LINED up on a bookcase in city archaeologist Mike Morris's office is his paperwork on developments in Chester.
Most projects have their own file - the Northgate Development paper trail fills an entire shelf.
For the last 16 years Mr Morris has worked to ensure modern development in the city does not harm ancient remains below ground.
But Mr Morris - who lives in a Huntington new-build - insists the city council archaeology department does not want to turn back the clock.
'We are not here to stop development and freeze Chester in time,' he said.
'We are very keen on seeing Chester change because Chester has always changed throughout all these different periods.'
He added: 'If you look at Chester now in the last five years and in the next 15 years we will see more change in Chester than we have seen at any time in its history.
'Archaeology is an important feature of the city and if managed properly and carefully we can still have a vibrant, modern city with modern architecture while retaining the archaeology we have left.'
Mr Morris and his team oversee most construction work within Chester's architecturally important areas - from water main repairs to the huge development of the former Police HQ and the Northgate Development.
He said: 'We stop people from building something like a basement car park where it will destroy an area of archaeology.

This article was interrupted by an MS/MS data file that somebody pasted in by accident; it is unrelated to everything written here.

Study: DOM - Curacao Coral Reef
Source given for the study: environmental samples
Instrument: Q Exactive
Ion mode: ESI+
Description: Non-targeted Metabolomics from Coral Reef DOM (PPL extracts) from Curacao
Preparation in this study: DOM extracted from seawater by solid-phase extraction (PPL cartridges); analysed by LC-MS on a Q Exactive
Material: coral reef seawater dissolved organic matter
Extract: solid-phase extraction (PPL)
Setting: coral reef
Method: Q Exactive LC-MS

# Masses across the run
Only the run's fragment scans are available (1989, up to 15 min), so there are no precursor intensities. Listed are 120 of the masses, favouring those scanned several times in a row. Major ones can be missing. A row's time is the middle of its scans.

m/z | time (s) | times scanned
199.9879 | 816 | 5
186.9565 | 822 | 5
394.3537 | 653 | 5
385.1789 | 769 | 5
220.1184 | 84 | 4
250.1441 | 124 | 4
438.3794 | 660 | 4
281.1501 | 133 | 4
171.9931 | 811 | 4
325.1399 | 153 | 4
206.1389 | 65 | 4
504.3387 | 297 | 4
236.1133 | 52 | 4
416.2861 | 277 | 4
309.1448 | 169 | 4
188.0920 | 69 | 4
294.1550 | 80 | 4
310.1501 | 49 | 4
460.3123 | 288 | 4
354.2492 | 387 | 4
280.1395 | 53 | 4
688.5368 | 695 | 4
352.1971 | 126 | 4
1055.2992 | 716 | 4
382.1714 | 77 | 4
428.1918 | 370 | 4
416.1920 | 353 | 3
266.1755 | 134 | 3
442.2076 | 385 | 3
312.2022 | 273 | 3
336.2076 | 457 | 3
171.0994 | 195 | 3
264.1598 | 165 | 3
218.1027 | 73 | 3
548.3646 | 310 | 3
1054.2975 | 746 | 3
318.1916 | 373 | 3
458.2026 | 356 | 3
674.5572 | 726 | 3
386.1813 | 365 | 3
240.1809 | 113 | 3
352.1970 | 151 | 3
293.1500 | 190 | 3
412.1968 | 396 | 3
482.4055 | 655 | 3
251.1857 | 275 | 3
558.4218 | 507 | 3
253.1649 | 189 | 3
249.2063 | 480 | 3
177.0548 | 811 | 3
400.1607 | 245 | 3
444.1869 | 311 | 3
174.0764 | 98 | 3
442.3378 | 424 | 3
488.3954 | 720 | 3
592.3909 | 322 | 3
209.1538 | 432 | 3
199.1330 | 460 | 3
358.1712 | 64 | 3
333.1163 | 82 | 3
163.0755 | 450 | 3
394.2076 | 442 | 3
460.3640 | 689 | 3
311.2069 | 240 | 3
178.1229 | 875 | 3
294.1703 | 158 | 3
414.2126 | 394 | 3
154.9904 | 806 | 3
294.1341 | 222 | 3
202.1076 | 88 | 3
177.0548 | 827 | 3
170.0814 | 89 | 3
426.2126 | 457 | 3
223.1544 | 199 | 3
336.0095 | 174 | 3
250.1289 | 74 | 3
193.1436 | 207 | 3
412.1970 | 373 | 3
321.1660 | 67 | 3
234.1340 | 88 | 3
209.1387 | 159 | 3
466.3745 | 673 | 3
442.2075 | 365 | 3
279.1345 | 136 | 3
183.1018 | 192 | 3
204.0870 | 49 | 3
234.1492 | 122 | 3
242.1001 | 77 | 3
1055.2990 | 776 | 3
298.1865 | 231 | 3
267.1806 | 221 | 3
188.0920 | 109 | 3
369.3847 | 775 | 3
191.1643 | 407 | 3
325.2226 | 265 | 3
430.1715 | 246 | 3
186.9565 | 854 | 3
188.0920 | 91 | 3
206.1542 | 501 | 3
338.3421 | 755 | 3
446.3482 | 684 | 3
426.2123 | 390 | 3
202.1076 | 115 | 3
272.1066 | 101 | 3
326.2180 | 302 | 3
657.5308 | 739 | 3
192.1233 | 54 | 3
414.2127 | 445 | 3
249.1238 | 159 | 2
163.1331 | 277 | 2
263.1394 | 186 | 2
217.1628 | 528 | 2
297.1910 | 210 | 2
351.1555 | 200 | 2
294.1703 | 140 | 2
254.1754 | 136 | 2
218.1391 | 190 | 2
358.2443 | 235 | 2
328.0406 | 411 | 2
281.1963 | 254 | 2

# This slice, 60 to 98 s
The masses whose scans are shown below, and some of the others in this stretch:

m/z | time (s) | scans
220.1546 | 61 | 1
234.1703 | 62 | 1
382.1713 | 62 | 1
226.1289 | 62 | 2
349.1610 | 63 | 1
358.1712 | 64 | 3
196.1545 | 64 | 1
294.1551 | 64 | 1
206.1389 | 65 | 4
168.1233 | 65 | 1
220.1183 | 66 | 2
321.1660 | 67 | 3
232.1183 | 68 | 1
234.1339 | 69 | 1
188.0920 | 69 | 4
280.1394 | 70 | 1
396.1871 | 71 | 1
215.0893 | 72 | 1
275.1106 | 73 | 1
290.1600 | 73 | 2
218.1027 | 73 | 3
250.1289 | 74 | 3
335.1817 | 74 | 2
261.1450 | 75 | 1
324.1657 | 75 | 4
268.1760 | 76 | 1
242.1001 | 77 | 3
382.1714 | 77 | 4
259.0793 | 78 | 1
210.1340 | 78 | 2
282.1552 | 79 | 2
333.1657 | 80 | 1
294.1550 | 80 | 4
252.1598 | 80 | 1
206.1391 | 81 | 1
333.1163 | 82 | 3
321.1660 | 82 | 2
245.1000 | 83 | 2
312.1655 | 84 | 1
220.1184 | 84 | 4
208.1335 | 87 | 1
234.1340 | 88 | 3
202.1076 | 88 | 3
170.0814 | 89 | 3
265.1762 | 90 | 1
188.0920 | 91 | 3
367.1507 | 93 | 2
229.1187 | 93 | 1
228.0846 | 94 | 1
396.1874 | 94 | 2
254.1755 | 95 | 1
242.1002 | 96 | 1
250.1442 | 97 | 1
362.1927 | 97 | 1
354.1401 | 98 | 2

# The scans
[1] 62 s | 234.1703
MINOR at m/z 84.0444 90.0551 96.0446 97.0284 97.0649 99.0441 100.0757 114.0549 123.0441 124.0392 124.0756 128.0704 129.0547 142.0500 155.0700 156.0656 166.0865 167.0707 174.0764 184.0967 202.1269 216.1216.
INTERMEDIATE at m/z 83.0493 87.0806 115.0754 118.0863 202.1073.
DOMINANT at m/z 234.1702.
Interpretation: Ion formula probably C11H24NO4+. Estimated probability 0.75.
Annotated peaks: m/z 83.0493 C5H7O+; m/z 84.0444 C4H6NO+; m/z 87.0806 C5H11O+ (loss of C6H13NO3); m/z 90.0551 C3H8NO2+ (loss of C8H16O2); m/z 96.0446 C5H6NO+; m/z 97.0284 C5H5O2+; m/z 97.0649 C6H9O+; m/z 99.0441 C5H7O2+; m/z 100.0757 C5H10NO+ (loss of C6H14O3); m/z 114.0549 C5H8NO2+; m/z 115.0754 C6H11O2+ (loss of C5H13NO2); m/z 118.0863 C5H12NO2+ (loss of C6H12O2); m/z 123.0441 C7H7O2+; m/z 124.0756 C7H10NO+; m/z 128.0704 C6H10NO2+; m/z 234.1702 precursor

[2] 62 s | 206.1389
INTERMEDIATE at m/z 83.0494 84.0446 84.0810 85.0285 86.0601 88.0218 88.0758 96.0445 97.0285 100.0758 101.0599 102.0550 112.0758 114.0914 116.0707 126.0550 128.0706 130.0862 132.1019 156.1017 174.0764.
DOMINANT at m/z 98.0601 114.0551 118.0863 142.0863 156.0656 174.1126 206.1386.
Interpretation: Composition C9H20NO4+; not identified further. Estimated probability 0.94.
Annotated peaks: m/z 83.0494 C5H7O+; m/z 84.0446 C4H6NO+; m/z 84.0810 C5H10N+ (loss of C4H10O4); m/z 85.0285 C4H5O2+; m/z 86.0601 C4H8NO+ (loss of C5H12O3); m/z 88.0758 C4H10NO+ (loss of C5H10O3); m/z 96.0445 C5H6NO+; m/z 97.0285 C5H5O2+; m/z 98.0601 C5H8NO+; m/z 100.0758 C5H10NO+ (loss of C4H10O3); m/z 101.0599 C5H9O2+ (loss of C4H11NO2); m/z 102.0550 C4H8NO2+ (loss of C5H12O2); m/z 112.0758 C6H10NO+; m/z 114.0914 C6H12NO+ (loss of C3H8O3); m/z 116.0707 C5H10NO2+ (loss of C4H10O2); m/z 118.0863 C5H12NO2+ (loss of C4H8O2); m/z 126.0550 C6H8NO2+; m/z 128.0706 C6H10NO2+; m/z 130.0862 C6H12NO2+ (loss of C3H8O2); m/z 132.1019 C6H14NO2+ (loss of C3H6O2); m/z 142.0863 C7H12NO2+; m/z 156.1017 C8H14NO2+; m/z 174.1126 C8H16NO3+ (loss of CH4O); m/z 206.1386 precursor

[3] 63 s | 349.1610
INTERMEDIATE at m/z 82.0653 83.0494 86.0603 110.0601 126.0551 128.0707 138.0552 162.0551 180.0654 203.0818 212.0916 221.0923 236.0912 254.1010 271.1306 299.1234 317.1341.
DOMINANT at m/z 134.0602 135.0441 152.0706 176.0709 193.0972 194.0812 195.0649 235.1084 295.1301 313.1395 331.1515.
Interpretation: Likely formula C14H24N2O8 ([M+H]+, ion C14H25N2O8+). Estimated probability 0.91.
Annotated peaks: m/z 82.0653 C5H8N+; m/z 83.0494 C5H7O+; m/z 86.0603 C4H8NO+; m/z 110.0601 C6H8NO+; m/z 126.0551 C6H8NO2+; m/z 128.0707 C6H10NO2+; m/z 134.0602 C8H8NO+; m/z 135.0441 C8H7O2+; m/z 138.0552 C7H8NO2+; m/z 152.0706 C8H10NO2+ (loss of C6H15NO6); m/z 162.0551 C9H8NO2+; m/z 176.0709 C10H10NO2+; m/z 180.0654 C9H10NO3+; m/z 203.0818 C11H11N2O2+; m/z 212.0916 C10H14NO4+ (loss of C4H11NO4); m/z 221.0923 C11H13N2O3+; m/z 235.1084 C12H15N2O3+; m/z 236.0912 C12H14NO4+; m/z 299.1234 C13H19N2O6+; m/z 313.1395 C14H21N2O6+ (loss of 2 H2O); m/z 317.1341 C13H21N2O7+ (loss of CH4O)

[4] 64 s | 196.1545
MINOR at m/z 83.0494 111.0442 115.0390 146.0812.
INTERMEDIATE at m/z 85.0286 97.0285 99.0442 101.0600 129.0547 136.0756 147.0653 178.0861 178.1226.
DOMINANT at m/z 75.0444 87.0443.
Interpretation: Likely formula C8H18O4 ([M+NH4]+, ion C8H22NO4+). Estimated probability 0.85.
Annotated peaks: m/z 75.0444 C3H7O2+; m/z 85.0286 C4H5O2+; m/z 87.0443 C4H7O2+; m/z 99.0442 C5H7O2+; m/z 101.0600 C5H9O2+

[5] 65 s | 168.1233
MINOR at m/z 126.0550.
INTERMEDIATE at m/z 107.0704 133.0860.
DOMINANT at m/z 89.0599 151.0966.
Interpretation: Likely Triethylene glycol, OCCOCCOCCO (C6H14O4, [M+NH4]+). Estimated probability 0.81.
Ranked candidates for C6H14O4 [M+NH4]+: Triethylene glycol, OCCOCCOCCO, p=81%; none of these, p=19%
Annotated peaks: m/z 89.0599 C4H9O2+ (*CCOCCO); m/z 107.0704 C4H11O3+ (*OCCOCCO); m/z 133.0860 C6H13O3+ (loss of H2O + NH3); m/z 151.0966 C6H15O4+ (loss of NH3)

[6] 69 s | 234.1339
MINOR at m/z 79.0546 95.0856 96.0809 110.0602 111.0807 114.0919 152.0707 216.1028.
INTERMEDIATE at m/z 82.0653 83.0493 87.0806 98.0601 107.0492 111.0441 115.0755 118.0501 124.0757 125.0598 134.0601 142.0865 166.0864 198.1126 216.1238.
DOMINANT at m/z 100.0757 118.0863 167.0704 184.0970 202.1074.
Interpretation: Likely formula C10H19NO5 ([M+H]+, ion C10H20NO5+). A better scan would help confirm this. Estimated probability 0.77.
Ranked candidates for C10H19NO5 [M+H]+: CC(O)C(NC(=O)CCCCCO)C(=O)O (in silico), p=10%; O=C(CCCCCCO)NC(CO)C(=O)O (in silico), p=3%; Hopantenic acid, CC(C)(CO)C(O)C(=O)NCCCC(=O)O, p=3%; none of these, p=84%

'Where people want to build on top of archaeological remains in Chester they have to compile a report on how it will affect the archaeology beneath.
'Usually we get them to use pile foundations instead of the common trench foundations. This means the building sits on a concrete slab half a metre thick, which in turn sits on concrete piles that go down into the bed rock.
'It is much less intrusive than trench foundations-this is how in the Northgate Development we will be disturbing only one or two percent of the archaeology below.'
The department's offices behind the Grosvenor Museum are filled with trays of pottery, bones and other artefacts that were taken from digs in the last 30 years.
Mr Morris says present-day archaeologists are still trying to play catch-up in publishing details from digs, many of which took place before the glut of major construction work in the 1960s.
He said those digs are the only link to archaeology that was lost to developments like the Grosvenor Shopping Precinct and the Forum Shopping Centre.
He added: 'We are seeing the benefit of that now as we will be using information from a dig before the former police headquarters was built to help us excavate the site after it has been demolished this year.
'This is why it is so important to preserve remains under new developments - the police headquarters was constructed within the working life of some archaeologists in Chester and it is already being demolished.
'As long as the remains are still there beneath it is still possible to access them at some point in the future.'